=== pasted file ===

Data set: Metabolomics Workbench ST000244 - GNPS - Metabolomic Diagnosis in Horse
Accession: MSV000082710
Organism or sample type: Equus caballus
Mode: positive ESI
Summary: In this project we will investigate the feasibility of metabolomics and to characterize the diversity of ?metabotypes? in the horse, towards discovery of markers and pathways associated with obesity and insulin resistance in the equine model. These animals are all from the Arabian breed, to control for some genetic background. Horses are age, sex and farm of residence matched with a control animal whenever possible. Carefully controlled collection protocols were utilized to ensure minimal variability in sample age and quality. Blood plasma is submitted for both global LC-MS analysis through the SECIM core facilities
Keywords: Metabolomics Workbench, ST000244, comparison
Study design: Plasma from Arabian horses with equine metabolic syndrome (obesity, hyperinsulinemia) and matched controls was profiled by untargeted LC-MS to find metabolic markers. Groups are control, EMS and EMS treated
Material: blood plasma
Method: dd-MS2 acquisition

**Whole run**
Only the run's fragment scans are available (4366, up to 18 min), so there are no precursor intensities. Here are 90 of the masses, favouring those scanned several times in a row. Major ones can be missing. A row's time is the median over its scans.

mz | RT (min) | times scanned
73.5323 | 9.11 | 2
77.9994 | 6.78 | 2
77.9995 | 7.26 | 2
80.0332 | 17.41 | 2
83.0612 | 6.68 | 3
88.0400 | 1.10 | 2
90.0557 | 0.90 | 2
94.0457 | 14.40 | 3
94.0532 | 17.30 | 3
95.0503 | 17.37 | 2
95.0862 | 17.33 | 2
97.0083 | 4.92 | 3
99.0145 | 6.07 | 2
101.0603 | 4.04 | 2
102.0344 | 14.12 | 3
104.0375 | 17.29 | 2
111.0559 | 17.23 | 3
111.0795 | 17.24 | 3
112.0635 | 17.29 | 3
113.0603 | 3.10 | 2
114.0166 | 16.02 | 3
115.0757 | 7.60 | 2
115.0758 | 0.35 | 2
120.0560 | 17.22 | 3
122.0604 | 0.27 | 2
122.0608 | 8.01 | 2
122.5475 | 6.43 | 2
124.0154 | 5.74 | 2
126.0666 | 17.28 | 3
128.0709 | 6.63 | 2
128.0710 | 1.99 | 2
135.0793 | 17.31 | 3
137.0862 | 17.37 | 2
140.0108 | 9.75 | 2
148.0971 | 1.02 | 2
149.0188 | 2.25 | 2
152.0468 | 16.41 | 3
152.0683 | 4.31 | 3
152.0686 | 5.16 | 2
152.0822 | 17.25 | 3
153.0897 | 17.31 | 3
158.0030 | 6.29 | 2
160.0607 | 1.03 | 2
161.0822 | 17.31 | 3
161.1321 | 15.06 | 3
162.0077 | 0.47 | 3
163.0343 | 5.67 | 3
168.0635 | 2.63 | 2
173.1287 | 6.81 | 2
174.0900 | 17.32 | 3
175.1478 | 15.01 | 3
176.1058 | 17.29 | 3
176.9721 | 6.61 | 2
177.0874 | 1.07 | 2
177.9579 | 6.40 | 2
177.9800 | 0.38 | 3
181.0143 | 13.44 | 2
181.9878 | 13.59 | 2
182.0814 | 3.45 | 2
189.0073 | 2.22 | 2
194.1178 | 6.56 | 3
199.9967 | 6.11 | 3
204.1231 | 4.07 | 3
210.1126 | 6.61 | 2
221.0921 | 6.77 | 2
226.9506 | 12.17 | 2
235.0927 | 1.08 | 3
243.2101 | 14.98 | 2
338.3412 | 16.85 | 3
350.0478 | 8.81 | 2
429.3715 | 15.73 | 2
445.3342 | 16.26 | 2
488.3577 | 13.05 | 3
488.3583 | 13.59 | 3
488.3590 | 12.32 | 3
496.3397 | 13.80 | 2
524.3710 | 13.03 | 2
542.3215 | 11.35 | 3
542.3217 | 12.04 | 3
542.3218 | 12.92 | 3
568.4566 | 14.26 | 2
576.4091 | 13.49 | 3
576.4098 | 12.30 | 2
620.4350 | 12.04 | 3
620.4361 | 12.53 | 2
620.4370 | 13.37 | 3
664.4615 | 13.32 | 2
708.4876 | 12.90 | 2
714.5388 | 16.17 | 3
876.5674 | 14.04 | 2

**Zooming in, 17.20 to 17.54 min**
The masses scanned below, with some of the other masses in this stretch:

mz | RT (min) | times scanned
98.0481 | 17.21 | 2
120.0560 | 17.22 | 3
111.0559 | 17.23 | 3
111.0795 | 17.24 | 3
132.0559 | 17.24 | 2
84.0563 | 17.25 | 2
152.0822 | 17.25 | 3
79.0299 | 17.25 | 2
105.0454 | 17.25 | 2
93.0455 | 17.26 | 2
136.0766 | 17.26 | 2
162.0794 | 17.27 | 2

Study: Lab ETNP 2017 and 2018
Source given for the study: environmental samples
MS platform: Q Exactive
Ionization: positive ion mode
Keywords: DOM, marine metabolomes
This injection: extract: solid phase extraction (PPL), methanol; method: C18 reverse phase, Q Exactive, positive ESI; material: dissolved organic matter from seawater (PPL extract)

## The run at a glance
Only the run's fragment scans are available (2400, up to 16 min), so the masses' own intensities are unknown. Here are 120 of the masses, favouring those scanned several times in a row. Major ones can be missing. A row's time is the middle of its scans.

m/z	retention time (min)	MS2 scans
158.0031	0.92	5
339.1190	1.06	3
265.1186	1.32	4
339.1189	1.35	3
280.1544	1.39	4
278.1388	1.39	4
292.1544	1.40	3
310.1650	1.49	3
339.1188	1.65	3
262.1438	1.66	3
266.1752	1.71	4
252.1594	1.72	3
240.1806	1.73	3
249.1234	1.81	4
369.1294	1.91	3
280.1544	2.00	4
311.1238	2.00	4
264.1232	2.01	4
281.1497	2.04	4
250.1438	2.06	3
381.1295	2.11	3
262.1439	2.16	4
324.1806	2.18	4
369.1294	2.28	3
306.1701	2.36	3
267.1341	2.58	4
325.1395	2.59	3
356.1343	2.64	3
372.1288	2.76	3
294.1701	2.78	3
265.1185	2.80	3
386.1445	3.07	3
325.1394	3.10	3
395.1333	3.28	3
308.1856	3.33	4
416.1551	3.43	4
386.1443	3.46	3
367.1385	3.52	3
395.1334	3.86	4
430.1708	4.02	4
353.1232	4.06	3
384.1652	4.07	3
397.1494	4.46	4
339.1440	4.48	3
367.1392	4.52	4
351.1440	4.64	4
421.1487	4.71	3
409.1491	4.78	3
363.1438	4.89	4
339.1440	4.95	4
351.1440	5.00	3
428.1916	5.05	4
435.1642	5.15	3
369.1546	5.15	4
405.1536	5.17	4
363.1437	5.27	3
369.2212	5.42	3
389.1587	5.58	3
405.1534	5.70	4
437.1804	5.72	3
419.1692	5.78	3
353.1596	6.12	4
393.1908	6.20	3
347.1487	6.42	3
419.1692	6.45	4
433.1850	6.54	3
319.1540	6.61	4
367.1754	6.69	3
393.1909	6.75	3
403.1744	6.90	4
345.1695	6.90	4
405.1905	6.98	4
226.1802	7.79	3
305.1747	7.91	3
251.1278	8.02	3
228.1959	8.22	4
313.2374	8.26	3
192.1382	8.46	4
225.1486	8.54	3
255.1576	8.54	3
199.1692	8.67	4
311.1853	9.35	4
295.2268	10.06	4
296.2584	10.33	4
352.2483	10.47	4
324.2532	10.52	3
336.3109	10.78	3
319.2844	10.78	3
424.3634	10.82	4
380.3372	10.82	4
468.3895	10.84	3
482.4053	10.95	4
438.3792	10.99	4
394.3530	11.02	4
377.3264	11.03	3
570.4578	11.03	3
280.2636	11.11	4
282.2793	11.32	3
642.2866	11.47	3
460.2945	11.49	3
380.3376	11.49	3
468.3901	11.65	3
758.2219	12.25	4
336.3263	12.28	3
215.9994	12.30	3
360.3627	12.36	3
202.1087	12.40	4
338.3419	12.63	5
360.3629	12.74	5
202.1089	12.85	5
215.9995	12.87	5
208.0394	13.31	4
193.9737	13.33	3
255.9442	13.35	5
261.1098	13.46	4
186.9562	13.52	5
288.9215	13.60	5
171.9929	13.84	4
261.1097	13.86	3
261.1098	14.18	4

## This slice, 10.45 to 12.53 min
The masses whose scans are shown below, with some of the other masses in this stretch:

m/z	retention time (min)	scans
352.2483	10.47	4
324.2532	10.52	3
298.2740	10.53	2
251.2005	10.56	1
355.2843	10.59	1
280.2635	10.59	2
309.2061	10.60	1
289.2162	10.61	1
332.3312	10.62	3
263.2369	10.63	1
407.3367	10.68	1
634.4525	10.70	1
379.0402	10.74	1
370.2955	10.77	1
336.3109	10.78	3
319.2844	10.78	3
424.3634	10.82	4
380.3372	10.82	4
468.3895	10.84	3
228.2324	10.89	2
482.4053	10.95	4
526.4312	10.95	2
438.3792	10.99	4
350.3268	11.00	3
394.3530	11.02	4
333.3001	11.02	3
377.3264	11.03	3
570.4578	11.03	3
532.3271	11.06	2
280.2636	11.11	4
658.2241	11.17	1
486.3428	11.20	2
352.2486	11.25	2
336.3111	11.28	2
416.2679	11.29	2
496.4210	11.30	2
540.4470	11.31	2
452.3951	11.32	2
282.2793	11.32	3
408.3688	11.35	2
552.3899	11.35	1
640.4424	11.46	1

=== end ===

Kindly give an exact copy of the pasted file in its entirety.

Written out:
Data set: Metabolomics Workbench ST000244 - GNPS - Metabolomic Diagnosis in Horse
Accession: MSV000082710
Organism or sample type: Equus caballus
Mode: positive ESI
Summary: In this project we will investigate the feasibility of metabolomics and to characterize the diversity of ?metabotypes? in the horse, towards discovery of markers and pathways associated with obesity and insulin resistance in the equine model. These animals are all from the Arabian breed, to control for some genetic background. Horses are age, sex and farm of residence matched with a control animal whenever possible. Carefully controlled collection protocols were utilized to ensure minimal variability in sample age and quality. Blood plasma is submitted for both global LC-MS analysis through the SECIM core facilities
Keywords: Metabolomics Workbench, ST000244, comparison
Study design: Plasma from Arabian horses with equine metabolic syndrome (obesity, hyperinsulinemia) and matched controls was profiled by untargeted LC-MS to find metabolic markers. Groups are control, EMS and EMS treated
Material: blood plasma
Method: dd-MS2 acquisition

**Whole run**
Only the run's fragment scans are available (4366, up to 18 min), so there are no precursor intensities. Here are 90 of the masses, favouring those scanned several times in a row. Major ones can be missing. A row's time is the median over its scans.

mz | RT (min) | times scanned
73.5323 | 9.11 | 2
77.9994 | 6.78 | 2
77.9995 | 7.26 | 2
80.0332 | 17.41 | 2
83.0612 | 6.68 | 3
88.0400 | 1.10 | 2
90.0557 | 0.90 | 2
94.0457 | 14.40 | 3
94.0532 | 17.30 | 3
95.0503 | 17.37 | 2
95.0862 | 17.33 | 2
97.0083 | 4.92 | 3
99.0145 | 6.07 | 2
101.0603 | 4.04 | 2
102.0344 | 14.12 | 3
104.0375 | 17.29 | 2
111.0559 | 17.23 | 3
111.0795 | 17.24 | 3
112.0635 | 17.29 | 3
113.0603 | 3.10 | 2
114.0166 | 16.02 | 3
115.0757 | 7.60 | 2
115.0758 | 0.35 | 2
120.0560 | 17.22 | 3
122.0604 | 0.27 | 2
122.0608 | 8.01 | 2
122.5475 | 6.43 | 2
124.0154 | 5.74 | 2
126.0666 | 17.28 | 3
128.0709 | 6.63 | 2
128.0710 | 1.99 | 2
135.0793 | 17.31 | 3
137.0862 | 17.37 | 2
140.0108 | 9.75 | 2
148.0971 | 1.02 | 2
149.0188 | 2.25 | 2
152.0468 | 16.41 | 3
152.0683 | 4.31 | 3
152.0686 | 5.16 | 2
152.0822 | 17.25 | 3
153.0897 | 17.31 | 3
158.0030 | 6.29 | 2
160.0607 | 1.03 | 2
161.0822 | 17.31 | 3
161.1321 | 15.06 | 3
162.0077 | 0.47 | 3
163.0343 | 5.67 | 3
168.0635 | 2.63 | 2
173.1287 | 6.81 | 2
174.0900 | 17.32 | 3
175.1478 | 15.01 | 3
176.1058 | 17.29 | 3
176.9721 | 6.61 | 2
177.0874 | 1.07 | 2
177.9579 | 6.40 | 2
177.9800 | 0.38 | 3
181.0143 | 13.44 | 2
181.9878 | 13.59 | 2
182.0814 | 3.45 | 2
189.0073 | 2.22 | 2
194.1178 | 6.56 | 3
199.9967 | 6.11 | 3
204.1231 | 4.07 | 3
210.1126 | 6.61 | 2
221.0921 | 6.77 | 2
226.9506 | 12.17 | 2
235.0927 | 1.08 | 3
243.2101 | 14.98 | 2
338.3412 | 16.85 | 3
350.0478 | 8.81 | 2
429.3715 | 15.73 | 2
445.3342 | 16.26 | 2
488.3577 | 13.05 | 3
488.3583 | 13.59 | 3
488.3590 | 12.32 | 3
496.3397 | 13.80 | 2
524.3710 | 13.03 | 2
542.3215 | 11.35 | 3
542.3217 | 12.04 | 3
542.3218 | 12.92 | 3
568.4566 | 14.26 | 2
576.4091 | 13.49 | 3
576.4098 | 12.30 | 2
620.4350 | 12.04 | 3
620.4361 | 12.53 | 2
620.4370 | 13.37 | 3
664.4615 | 13.32 | 2
708.4876 | 12.90 | 2
714.5388 | 16.17 | 3
876.5674 | 14.04 | 2

**Zooming in, 17.20 to 17.54 min**
The masses scanned below, with some of the other masses in this stretch:

mz | RT (min) | times scanned
98.0481 | 17.21 | 2
120.0560 | 17.22 | 3
111.0559 | 17.23 | 3
111.0795 | 17.24 | 3
132.0559 | 17.24 | 2
84.0563 | 17.25 | 2
152.0822 | 17.25 | 3
79.0299 | 17.25 | 2
105.0454 | 17.25 | 2
93.0455 | 17.26 | 2
136.0766 | 17.26 | 2
162.0794 | 17.27 | 2

Study: Lab ETNP 2017 and 2018
Source given for the study: environmental samples
MS platform: Q Exactive
Ionization: positive ion mode
Keywords: DOM, marine metabolomes
This injection: extract: solid phase extraction (PPL), methanol; method: C18 reverse phase, Q Exactive, positive ESI; material: dissolved organic matter from seawater (PPL extract)

## The run at a glance
Only the run's fragment scans are available (2400, up to 16 min), so the masses' own intensities are unknown. Here are 120 of the masses, favouring those scanned several times in a row. Major ones can be missing. A row's time is the middle of its scans.

m/z	retention time (min)	MS2 scans
158.0031	0.92	5
339.1190	1.06	3
265.1186	1.32	4
339.1189	1.35	3
280.1544	1.39	4
278.1388	1.39	4
292.1544	1.40	3
310.1650	1.49	3
339.1188	1.65	3
262.1438	1.66	3
266.1752	1.71	4
252.1594	1.72	3
240.1806	1.73	3
249.1234	1.81	4
369.1294	1.91	3
280.1544	2.00	4
311.1238	2.00	4
264.1232	2.01	4
281.1497	2.04	4
250.1438	2.06	3
381.1295	2.11	3
262.1439	2.16	4
324.1806	2.18	4
369.1294	2.28	3
306.1701	2.36	3
267.1341	2.58	4
325.1395	2.59	3
356.1343	2.64	3
372.1288	2.76	3
294.1701	2.78	3
265.1185	2.80	3
386.1445	3.07	3
325.1394	3.10	3
395.1333	3.28	3
308.1856	3.33	4
416.1551	3.43	4
386.1443	3.46	3
367.1385	3.52	3
395.1334	3.86	4
430.1708	4.02	4
353.1232	4.06	3
384.1652	4.07	3
397.1494	4.46	4
339.1440	4.48	3
367.1392	4.52	4
351.1440	4.64	4
421.1487	4.71	3
409.1491	4.78	3
363.1438	4.89	4
339.1440	4.95	4
351.1440	5.00	3
428.1916	5.05	4
435.1642	5.15	3
369.1546	5.15	4
405.1536	5.17	4
363.1437	5.27	3
369.2212	5.42	3
389.1587	5.58	3
405.1534	5.70	4
437.1804	5.72	3
419.1692	5.78	3
353.1596	6.12	4
393.1908	6.20	3
347.1487	6.42	3
419.1692	6.45	4
433.1850	6.54	3
319.1540	6.61	4
367.1754	6.69	3
393.1909	6.75	3
403.1744	6.90	4
345.1695	6.90	4
405.1905	6.98	4
226.1802	7.79	3
305.1747	7.91	3
251.1278	8.02	3
228.1959	8.22	4
313.2374	8.26	3
192.1382	8.46	4
225.1486	8.54	3
255.1576	8.54	3
199.1692	8.67	4
311.1853	9.35	4
295.2268	10.06	4
296.2584	10.33	4
352.2483	10.47	4
324.2532	10.52	3
336.3109	10.78	3
319.2844	10.78	3
424.3634	10.82	4
380.3372	10.82	4
468.3895	10.84	3
482.4053	10.95	4
438.3792	10.99	4
394.3530	11.02	4
377.3264	11.03	3
570.4578	11.03	3
280.2636	11.11	4
282.2793	11.32	3
642.2866	11.47	3
460.2945	11.49	3
380.3376	11.49	3
468.3901	11.65	3
758.2219	12.25	4
336.3263	12.28	3
215.9994	12.30	3
360.3627	12.36	3
202.1087	12.40	4
338.3419	12.63	5
360.3629	12.74	5
202.1089	12.85	5
215.9995	12.87	5
208.0394	13.31	4
193.9737	13.33	3
255.9442	13.35	5
261.1098	13.46	4
186.9562	13.52	5
288.9215	13.60	5
171.9929	13.84	4
261.1097	13.86	3
261.1098	14.18	4

## This slice, 10.45 to 12.53 min
The masses whose scans are shown below, with some of the other masses in this stretch:

m/z	retention time (min)	scans
352.2483	10.47	4
324.2532	10.52	3
298.2740	10.53	2
251.2005	10.56	1
355.2843	10.59	1
280.2635	10.59	2
309.2061	10.60	1
289.2162	10.61	1
332.3312	10.62	3
263.2369	10.63	1
407.3367	10.68	1
634.4525	10.70	1
379.0402	10.74	1
370.2955	10.77	1
336.3109	10.78	3
319.2844	10.78	3
424.3634	10.82	4
380.3372	10.82	4
468.3895	10.84	3
228.2324	10.89	2
482.4053	10.95	4
526.4312	10.95	2
438.3792	10.99	4
350.3268	11.00	3
394.3530	11.02	4
333.3001	11.02	3
377.3264	11.03	3
570.4578	11.03	3
532.3271	11.06	2
280.2636	11.11	4
658.2241	11.17	1
486.3428	11.20	2
352.2486	11.25	2
336.3111	11.28	2
416.2679	11.29	2
496.4210	11.30	2
540.4470	11.31	2
452.3951	11.32	2
282.2793	11.32	3
408.3688	11.35	2
552.3899	11.35	1
640.4424	11.46	1